The local newspaper is still an excellent place for job information. The paper I picked up this morning has an article about a new resort opening this summer. That follows an article on tourism jobs.
A few days ago, I picked up the paper and one of the front page headlines was, "Hiring Brisk for Tourism Jobs" with a subheading, "Attractions Have High Hopes for Tourist Traffic, Spending." The article looks at various businesses in the tourism industry and their seasonal hiring practices.
One of those businesses is a local winery. It says they are hiring 60 employees this summer, an increase from last year. The positions sound interesting, a change from what RVers traditionally think of when looking for summer jobs -- wine club sales and wine tasting room staff.
Speaking of less than traditional jobs, the next business the article profiles hires people to work with snakes.
Another business in the article, a major tourist attraction, plans to add more than 130 seasonal workers this summer. That's on top of its 80-plus year round workers. The article quotes the CEO as saying that that is a 25 percent increase over its hiring last summer. While the general feeling may be that this summer is an employer's market, the company's administrative director says that kitchen and wait staff positions are not easy to fill.
The local newspaper for the area where you want to spend the summer working is an excellent resource. It tells you what businesses are new in town. It tells you about the area industries. It provides insights into the local economy. It carries announcements of job fairs, open houses, and hiring events. It can tell you what types of jobs are likely to be in short supply and which ones are going to be hard to fill. It can refer you to other resources, such as letting you know what agency or service is hiring for a particular business. It can even tell you that a specific area business is posting its job openings on Twitter or Facebook. And, finally, local newspapers still include Help Wanted classifieds.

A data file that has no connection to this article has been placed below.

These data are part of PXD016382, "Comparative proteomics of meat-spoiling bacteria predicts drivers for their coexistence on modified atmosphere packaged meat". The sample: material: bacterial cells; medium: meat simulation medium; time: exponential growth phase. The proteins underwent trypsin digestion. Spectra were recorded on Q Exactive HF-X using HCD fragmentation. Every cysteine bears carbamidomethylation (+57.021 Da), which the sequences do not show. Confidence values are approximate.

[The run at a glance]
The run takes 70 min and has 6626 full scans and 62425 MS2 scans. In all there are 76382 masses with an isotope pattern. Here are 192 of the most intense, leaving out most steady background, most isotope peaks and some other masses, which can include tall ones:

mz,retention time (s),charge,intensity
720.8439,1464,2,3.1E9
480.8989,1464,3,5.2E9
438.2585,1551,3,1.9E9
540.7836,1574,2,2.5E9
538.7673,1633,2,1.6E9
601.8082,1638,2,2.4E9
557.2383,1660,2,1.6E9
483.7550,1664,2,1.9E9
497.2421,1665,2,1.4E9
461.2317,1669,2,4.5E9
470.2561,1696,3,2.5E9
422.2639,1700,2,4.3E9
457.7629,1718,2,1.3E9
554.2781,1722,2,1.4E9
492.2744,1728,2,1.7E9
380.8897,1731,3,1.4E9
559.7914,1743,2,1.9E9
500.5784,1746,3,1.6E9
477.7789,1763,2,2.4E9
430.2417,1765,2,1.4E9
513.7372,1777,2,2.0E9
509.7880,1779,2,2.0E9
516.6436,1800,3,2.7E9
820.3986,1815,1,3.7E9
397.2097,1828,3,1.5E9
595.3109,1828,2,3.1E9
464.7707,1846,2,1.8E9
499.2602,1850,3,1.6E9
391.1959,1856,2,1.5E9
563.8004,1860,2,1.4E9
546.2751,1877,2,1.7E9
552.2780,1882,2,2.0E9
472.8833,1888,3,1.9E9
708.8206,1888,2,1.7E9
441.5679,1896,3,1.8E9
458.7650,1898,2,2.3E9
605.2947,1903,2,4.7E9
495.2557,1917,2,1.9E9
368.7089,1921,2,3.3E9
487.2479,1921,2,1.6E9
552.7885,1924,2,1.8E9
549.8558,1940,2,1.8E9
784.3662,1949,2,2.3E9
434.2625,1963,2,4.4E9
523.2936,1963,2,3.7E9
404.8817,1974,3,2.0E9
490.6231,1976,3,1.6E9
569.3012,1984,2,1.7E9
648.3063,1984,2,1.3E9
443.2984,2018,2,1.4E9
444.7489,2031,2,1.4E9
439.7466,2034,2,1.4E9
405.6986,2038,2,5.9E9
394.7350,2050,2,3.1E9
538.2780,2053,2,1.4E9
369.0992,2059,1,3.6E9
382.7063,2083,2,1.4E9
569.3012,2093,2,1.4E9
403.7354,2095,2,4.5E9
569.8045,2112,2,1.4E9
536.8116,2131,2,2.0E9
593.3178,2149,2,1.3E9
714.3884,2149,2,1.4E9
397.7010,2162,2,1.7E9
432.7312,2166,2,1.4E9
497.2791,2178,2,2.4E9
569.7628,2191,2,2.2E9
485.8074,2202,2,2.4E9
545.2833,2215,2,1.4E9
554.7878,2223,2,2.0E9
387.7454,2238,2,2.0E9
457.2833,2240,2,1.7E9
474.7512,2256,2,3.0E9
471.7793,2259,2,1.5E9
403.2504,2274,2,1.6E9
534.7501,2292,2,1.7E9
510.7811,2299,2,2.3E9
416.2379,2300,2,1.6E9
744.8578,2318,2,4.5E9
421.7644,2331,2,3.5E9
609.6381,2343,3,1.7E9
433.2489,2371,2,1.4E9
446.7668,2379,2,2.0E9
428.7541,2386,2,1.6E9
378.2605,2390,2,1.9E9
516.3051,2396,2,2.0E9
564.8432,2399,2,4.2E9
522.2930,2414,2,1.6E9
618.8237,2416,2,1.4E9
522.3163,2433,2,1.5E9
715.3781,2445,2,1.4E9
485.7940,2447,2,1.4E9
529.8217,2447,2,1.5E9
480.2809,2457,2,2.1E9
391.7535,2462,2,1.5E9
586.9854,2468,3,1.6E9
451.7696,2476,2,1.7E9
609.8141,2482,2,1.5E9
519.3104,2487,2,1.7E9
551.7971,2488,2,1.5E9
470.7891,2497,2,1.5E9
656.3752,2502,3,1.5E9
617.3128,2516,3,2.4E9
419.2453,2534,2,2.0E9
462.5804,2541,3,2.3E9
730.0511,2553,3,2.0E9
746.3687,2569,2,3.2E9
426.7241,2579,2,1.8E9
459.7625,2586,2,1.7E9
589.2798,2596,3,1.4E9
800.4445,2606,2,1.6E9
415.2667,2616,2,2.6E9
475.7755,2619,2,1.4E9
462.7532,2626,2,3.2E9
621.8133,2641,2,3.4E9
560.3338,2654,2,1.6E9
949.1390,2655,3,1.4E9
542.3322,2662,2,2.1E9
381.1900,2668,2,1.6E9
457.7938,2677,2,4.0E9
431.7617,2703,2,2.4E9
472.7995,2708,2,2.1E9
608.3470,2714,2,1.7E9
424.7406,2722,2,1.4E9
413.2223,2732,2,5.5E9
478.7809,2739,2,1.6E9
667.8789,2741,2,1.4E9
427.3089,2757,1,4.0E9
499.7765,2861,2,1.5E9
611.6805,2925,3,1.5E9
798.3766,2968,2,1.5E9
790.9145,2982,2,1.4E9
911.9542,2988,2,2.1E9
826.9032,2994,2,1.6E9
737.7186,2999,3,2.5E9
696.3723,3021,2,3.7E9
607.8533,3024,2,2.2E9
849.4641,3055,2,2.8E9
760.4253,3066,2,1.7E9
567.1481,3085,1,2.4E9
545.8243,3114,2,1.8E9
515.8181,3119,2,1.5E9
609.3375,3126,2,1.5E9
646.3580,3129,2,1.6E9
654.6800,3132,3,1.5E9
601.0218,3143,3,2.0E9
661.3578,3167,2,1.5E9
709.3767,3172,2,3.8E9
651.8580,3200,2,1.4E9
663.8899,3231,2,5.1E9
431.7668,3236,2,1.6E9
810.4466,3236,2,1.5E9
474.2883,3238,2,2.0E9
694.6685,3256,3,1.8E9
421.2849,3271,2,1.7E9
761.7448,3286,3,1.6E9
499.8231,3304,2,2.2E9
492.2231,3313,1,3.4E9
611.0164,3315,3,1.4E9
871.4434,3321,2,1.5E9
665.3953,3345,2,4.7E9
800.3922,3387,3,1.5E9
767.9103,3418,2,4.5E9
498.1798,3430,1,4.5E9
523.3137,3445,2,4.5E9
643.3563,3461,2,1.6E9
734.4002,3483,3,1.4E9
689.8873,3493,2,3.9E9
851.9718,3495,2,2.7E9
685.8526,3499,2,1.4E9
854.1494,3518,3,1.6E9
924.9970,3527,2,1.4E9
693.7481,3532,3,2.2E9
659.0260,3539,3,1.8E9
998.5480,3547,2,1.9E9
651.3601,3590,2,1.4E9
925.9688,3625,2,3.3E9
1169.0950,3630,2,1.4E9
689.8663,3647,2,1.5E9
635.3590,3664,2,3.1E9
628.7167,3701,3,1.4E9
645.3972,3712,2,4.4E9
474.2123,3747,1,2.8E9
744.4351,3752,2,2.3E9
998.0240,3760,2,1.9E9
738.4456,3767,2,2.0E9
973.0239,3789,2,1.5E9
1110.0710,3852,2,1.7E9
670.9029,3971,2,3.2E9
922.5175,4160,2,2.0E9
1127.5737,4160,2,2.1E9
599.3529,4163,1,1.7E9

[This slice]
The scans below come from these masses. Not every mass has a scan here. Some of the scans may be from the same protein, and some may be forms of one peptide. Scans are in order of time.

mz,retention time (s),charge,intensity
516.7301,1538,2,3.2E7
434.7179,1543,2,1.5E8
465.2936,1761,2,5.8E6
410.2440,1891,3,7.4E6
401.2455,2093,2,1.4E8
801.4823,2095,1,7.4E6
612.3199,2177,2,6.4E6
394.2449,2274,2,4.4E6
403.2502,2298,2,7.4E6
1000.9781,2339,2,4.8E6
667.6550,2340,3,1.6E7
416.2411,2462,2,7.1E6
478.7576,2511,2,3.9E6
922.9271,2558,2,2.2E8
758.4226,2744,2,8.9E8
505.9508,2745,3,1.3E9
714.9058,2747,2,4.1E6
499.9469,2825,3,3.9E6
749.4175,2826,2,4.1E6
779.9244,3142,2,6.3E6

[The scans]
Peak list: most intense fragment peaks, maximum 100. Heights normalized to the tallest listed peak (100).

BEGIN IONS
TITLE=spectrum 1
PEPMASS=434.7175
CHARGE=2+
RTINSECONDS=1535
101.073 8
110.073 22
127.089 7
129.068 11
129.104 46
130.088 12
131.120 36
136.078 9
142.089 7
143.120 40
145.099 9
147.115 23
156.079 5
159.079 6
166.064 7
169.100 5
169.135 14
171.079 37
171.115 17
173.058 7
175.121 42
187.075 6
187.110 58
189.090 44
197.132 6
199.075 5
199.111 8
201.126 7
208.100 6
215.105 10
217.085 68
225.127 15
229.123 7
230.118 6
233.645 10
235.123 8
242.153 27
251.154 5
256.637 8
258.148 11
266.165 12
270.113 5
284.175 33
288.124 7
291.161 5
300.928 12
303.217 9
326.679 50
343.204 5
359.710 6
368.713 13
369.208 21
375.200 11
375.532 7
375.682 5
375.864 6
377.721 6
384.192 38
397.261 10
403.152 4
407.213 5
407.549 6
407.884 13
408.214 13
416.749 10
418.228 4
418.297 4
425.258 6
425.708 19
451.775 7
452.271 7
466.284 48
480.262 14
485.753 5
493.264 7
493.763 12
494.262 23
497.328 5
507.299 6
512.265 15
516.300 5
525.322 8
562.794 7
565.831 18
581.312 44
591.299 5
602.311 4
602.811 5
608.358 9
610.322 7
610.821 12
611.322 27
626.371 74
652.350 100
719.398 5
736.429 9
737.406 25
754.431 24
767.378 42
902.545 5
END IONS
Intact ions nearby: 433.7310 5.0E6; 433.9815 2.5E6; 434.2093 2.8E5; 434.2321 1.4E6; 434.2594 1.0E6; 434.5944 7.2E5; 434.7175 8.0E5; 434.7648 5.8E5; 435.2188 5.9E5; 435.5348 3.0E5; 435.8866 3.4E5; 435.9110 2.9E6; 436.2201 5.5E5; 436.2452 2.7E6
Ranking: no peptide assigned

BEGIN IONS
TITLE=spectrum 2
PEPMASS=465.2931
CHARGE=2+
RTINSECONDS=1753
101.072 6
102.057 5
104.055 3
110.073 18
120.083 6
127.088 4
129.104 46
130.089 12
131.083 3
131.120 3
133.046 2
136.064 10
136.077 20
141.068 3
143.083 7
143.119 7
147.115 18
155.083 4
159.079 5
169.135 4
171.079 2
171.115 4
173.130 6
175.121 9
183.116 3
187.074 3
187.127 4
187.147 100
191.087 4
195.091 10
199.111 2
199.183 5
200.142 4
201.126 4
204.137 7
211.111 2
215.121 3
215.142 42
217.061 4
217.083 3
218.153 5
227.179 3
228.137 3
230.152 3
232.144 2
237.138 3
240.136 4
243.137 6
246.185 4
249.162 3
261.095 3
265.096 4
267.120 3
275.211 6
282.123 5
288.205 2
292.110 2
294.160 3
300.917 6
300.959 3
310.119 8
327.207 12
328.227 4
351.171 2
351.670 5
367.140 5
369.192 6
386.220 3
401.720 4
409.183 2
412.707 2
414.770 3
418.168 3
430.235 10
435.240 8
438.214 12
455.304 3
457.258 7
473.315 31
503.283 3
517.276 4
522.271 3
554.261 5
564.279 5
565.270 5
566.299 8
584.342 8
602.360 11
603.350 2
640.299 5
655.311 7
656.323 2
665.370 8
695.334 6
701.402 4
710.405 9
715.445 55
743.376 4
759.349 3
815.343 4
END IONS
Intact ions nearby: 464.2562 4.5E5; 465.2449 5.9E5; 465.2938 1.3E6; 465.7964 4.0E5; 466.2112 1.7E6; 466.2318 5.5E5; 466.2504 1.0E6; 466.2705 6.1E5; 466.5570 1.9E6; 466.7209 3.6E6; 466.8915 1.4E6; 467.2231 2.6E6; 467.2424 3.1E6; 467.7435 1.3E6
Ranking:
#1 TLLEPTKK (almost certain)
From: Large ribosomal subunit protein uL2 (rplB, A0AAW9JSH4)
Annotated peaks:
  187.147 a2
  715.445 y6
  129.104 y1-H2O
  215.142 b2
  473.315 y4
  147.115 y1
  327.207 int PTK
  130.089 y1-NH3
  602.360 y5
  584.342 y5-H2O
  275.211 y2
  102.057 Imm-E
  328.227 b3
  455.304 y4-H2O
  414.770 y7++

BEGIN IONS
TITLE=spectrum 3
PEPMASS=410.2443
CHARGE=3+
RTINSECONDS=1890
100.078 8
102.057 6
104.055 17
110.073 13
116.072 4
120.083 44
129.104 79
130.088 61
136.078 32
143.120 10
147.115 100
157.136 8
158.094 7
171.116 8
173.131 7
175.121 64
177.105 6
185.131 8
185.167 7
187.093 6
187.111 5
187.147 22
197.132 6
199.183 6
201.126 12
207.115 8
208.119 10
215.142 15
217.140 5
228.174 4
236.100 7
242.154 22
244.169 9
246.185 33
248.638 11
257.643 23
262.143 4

For daily papers, watch the front page headlines and for articles in the business and travel sections. Weekly papers may run feature articles, but may also have short pieces hidden further back. Free tabloid papers, such as Penny Pinchers and Thrifty Nickels, while they may lack news, are full of classifieds, including those for seasonal help wanted.
In many instances, you can read the local newspaper online. You may also find it worthwhile to get a short subscription to it.
We're currently (April 2011) in the South Dakota Black Hills, and the particular newspaper was the Rapid City Journal. But, stories such as these aren't unique to the Journal. Local newspapers routinely have articles about job forecasts and new employment opportunities in the community. This is especially true in areas that have a significant amount of tourist traffic, where tourism plays a major part in their economy.